X Why Infographics Make Great Marketing Tools In their rawest form infographics have been around since the beginning of time. The early Caveman were not know for their gift of gab so they relied on drawings, paintings, and maps. This visually told a story that enabled them to communicate and function. We fast forward to 2012 where infographics were the buzz and enjoyed huge popularity. While there was arguably infographic overload, infographics remain a viable and valuable content source when created correctly. An infographic is a visual representation of facts, data, or knowledge intended to present complex information simply. The key word here being “visual”. Anyone that spends a fair of amount of their day glued to their computer can tell you that images, photos, and infographics trump the best laid out 1000 word post. It’s usually no contest. No need for an empirical study. Infographics make a great Marketing Tool Users often leave web pages in 10-20 seconds. Even if you are able to keep readers on past the 60 second mark you need to make it count. Infographics absolutely help convey your message. Your time and space are limited. People tend to read about 20% of the text on a web page. Those numbers don’t make publishers feel warm and fuzzy. The infographic blends in words with images that the brain finds appealing. I think most of us immediately think images when we hear infographic with words sprinkled in the mix. Quite simply, it’s easier for people to process images compared to text. Most run for the hills when they see globs of text. Our brains need to be fed with at least some visual. All text posts and articles usually walk the plank. The Facts on Visual Text is processed sequentially. Most people only remember 20% of what they read. A staggering 90% of information transmitted to the brain is visual. Visuals are processed 60,000X faster that text. If that isn’t enough for the infographic case, publishers who use infographics grow traffic an average of 12% more. With all these superlatives in the infographic court, don’t look to for infographics to evaporate anytime soon. Are infographics a part of your marketing arsenal? As a reader, do you enjoy a good infographic?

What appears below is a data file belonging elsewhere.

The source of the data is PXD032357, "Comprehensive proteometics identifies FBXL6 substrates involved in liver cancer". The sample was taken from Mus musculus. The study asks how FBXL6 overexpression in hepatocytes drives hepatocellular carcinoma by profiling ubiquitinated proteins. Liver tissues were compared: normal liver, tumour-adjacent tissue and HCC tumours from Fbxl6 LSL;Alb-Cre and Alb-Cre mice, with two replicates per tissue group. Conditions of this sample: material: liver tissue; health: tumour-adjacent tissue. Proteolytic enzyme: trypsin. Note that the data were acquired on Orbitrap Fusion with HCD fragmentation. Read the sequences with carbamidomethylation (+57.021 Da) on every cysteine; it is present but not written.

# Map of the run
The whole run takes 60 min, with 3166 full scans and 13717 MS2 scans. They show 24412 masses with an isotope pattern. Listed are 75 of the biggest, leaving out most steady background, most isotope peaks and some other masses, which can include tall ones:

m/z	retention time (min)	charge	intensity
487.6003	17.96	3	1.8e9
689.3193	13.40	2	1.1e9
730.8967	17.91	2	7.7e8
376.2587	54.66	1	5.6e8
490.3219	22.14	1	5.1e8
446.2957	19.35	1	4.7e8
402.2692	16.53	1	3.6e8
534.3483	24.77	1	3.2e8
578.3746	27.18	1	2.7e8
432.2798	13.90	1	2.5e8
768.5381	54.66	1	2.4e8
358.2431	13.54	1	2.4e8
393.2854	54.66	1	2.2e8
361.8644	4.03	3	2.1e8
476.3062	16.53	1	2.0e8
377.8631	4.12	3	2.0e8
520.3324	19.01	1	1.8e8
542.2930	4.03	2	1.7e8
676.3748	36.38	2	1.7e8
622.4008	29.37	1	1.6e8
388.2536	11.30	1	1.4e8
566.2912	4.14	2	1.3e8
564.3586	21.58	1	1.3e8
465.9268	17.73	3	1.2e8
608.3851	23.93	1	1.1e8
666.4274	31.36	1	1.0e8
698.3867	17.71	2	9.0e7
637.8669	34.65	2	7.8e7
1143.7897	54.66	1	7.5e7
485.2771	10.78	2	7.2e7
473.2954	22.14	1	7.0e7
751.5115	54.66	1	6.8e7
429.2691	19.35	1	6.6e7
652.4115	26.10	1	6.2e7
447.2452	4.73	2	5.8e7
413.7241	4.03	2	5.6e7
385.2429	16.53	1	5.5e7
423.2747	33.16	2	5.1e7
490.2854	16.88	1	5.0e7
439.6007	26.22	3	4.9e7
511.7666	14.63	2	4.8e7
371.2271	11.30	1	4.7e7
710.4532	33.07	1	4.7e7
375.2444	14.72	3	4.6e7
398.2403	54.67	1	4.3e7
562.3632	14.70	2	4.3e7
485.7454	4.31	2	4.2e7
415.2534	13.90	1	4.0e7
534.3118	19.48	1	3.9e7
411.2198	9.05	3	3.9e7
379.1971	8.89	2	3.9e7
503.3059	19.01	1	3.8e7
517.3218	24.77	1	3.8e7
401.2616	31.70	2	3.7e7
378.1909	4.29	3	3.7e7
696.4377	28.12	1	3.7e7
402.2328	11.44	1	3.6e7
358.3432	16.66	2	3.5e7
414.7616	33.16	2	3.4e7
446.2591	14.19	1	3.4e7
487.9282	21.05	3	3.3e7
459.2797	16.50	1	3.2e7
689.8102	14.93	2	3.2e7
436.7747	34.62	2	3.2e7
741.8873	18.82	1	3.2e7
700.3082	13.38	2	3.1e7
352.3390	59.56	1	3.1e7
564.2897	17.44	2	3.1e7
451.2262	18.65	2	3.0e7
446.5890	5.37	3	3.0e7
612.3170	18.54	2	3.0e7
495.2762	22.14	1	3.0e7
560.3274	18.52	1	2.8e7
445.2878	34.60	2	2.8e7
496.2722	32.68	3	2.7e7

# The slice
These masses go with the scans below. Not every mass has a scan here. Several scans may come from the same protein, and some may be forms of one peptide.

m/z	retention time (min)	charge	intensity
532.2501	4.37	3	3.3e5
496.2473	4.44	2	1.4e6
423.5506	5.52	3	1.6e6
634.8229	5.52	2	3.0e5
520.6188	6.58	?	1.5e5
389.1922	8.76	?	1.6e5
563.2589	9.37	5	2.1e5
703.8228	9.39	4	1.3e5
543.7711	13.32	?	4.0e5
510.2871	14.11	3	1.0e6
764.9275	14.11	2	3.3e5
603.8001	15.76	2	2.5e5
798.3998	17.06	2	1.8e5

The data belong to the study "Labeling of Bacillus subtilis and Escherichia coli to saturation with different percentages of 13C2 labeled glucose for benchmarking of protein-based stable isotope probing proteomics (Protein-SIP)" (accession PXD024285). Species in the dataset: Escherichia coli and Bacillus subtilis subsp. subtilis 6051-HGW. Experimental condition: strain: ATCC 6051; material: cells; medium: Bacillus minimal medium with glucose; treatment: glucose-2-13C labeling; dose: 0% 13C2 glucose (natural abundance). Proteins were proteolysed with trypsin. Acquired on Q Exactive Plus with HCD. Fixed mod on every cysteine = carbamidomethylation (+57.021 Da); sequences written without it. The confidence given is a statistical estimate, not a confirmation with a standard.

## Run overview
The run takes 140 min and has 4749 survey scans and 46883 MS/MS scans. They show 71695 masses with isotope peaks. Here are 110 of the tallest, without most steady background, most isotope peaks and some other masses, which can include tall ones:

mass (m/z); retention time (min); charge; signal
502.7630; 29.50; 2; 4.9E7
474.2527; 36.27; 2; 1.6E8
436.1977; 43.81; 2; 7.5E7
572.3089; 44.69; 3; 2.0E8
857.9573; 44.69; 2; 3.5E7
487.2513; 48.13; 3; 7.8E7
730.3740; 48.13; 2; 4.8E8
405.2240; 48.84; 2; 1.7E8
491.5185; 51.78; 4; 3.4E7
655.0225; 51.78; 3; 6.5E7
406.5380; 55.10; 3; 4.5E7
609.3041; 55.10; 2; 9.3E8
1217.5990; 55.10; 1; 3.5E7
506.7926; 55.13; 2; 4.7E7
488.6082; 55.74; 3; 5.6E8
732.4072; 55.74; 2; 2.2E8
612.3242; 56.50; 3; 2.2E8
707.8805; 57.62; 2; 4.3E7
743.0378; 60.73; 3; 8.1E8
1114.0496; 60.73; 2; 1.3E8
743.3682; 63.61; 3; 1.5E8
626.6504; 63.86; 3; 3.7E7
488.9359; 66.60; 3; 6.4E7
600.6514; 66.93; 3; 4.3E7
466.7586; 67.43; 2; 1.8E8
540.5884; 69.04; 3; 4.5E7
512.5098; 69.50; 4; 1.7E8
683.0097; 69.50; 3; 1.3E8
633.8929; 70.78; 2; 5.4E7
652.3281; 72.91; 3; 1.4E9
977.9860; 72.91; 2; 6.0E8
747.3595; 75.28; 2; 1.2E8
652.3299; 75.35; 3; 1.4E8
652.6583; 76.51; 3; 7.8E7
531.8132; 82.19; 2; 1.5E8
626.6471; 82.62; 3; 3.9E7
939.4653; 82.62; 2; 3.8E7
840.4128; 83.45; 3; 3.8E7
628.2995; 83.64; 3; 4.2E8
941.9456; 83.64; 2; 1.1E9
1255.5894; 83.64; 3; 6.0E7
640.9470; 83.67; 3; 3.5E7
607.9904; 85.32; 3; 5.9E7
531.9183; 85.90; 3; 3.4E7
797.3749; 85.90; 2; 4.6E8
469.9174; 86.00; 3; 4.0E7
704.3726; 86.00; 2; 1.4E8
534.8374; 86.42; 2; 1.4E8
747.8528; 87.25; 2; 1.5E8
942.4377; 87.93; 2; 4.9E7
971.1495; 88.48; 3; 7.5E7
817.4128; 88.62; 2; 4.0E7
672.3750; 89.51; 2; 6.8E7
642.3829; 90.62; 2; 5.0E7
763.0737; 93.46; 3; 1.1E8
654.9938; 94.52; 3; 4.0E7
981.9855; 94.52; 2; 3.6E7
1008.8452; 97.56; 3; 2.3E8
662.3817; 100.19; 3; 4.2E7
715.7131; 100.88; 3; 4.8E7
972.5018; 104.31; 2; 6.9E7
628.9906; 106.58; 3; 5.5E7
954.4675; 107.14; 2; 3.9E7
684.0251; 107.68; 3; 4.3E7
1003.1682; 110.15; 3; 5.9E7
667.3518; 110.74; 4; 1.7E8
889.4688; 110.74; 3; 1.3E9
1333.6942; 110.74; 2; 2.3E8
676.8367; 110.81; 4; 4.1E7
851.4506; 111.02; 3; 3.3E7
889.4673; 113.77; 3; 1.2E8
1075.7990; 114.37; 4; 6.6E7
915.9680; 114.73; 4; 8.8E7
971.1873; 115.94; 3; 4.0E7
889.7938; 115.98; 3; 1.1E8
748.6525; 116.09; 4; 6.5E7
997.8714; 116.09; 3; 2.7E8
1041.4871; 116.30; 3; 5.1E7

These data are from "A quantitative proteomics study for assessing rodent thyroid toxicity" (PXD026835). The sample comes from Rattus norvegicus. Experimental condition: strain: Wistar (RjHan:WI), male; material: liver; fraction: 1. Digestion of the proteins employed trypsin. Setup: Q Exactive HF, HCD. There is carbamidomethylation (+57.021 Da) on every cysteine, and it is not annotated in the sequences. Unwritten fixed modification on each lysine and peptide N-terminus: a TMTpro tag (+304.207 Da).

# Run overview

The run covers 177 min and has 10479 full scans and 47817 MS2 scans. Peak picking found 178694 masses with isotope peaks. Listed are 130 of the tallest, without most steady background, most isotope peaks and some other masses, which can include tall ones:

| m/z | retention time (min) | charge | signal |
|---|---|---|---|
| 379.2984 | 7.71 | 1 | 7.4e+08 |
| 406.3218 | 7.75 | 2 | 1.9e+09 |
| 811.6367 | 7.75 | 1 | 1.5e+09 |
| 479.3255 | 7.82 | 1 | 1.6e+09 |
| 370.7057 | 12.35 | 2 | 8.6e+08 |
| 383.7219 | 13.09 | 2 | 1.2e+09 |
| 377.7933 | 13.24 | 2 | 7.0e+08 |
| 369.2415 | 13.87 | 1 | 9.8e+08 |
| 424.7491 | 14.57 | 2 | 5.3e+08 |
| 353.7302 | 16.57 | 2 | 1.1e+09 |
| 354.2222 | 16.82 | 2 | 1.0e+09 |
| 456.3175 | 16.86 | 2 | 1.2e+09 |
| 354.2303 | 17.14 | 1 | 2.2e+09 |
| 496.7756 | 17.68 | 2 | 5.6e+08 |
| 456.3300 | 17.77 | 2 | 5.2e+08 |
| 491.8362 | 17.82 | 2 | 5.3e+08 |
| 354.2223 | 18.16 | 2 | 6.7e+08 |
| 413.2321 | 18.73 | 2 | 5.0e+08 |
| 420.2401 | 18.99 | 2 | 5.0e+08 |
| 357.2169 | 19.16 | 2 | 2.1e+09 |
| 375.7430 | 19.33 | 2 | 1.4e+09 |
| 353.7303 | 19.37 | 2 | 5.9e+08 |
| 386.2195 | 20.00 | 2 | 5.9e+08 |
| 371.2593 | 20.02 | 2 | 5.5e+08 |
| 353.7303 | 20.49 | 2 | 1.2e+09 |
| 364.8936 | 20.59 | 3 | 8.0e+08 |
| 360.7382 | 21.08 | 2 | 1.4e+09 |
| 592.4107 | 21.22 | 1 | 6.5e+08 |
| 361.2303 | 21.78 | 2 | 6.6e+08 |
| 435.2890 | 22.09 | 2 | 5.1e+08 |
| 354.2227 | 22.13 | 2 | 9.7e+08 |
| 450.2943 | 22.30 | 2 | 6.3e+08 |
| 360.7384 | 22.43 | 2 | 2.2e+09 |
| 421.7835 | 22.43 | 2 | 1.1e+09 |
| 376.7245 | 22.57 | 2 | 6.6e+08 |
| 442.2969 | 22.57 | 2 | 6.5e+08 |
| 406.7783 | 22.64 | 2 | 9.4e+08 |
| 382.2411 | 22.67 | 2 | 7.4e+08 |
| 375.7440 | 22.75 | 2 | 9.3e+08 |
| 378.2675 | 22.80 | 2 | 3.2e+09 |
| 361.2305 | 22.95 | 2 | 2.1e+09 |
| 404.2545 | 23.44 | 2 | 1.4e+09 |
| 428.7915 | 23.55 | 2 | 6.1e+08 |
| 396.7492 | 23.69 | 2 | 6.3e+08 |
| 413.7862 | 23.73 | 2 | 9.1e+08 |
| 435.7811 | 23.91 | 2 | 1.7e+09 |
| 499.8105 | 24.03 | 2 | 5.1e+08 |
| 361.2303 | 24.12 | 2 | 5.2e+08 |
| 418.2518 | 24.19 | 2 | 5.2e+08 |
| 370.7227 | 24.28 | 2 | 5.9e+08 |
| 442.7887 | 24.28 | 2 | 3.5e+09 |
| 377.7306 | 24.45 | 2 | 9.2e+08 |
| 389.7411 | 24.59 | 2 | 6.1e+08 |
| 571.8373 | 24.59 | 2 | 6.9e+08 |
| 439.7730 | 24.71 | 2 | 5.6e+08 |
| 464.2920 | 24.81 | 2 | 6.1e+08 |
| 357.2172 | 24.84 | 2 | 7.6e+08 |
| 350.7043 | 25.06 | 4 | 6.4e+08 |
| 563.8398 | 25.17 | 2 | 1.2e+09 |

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Why Infographics Make Great Marketing Tools

In their rawest form infographics have been around since the beginning of time. The early Caveman were not known for their gift of gab so they relied on drawings, paintings, and maps. This visually told a story that enabled them to communicate and function.

We fast forward to 2012 where infographics were the buzz and enjoyed huge popularity. While there was arguably infographic overload, infographics remain a viable and valuable content source when created correctly.

An infographic is a visual representation of facts, data, or knowledge intended to present complex information simply. The key word here being “visual”. Anyone that spends a fair of amount of their day glued to their computer can tell you that images, photos, and infographics trump the best laid out 1000 word post. It’s usually no contest. No need for an empirical study.

Infographics make a great Marketing Tool

Users often leave web pages in 10-20 seconds. Even if you are able to keep readers on past the 60 second mark you need to make it count. Infographics absolutely help convey your message.

Your time and space are limited. People tend to read about 20% of the text on a web page. Those numbers don’t make publishers feel warm and fuzzy. The infographic blends in words with images that the brain finds appealing. I think most of us immediately think images when we hear infographic with words sprinkled in the mix.

Quite simply, it’s easier for people to process images compared to text. Most run for the hills when they see globs of text. Our brains need to be fed with at least some visual. All text posts and articles usually walk the plank.

The Facts on Visual

Text is processed sequentially. Most people only remember 20% of what they read. A staggering 90% of information transmitted to the brain is visual. Visuals are processed 60,000X faster that text.

If that isn’t enough for the infographic case, publishers who use infographics grow traffic an average of 12% more.

With all these superlatives in the infographic court, don’t look to for infographics to evaporate anytime soon.

Are infographics a part of your marketing arsenal? As a reader, do you enjoy a good infographic?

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Steve Johnson
Excellent post. infographics and moving picyure(videos) have become one of the most prominent tools of internet marketing. It was good reading it. Thanks for sharing. www.videoexplainers.com
Peter Nguyen
One thing that I don’t like about most infographics is that they are too data-centric. Too much stats and data can make the infographic seems boring. I think an infographic is more compelling and it tells a story using a combination of data, stats, images, and illustration. The secret is to organize the flow of information and data and at the same time, tell a story as well as include some takeaway messages. We recently did an inforgraphic on Internet privacy. Orginally, the designer made it very data intensive. After adding the images and cartoons, it tells a better story. You can see it here, http://blog.hotspotshield.com/2013/07/22/who-is-tracking-you-online/.
 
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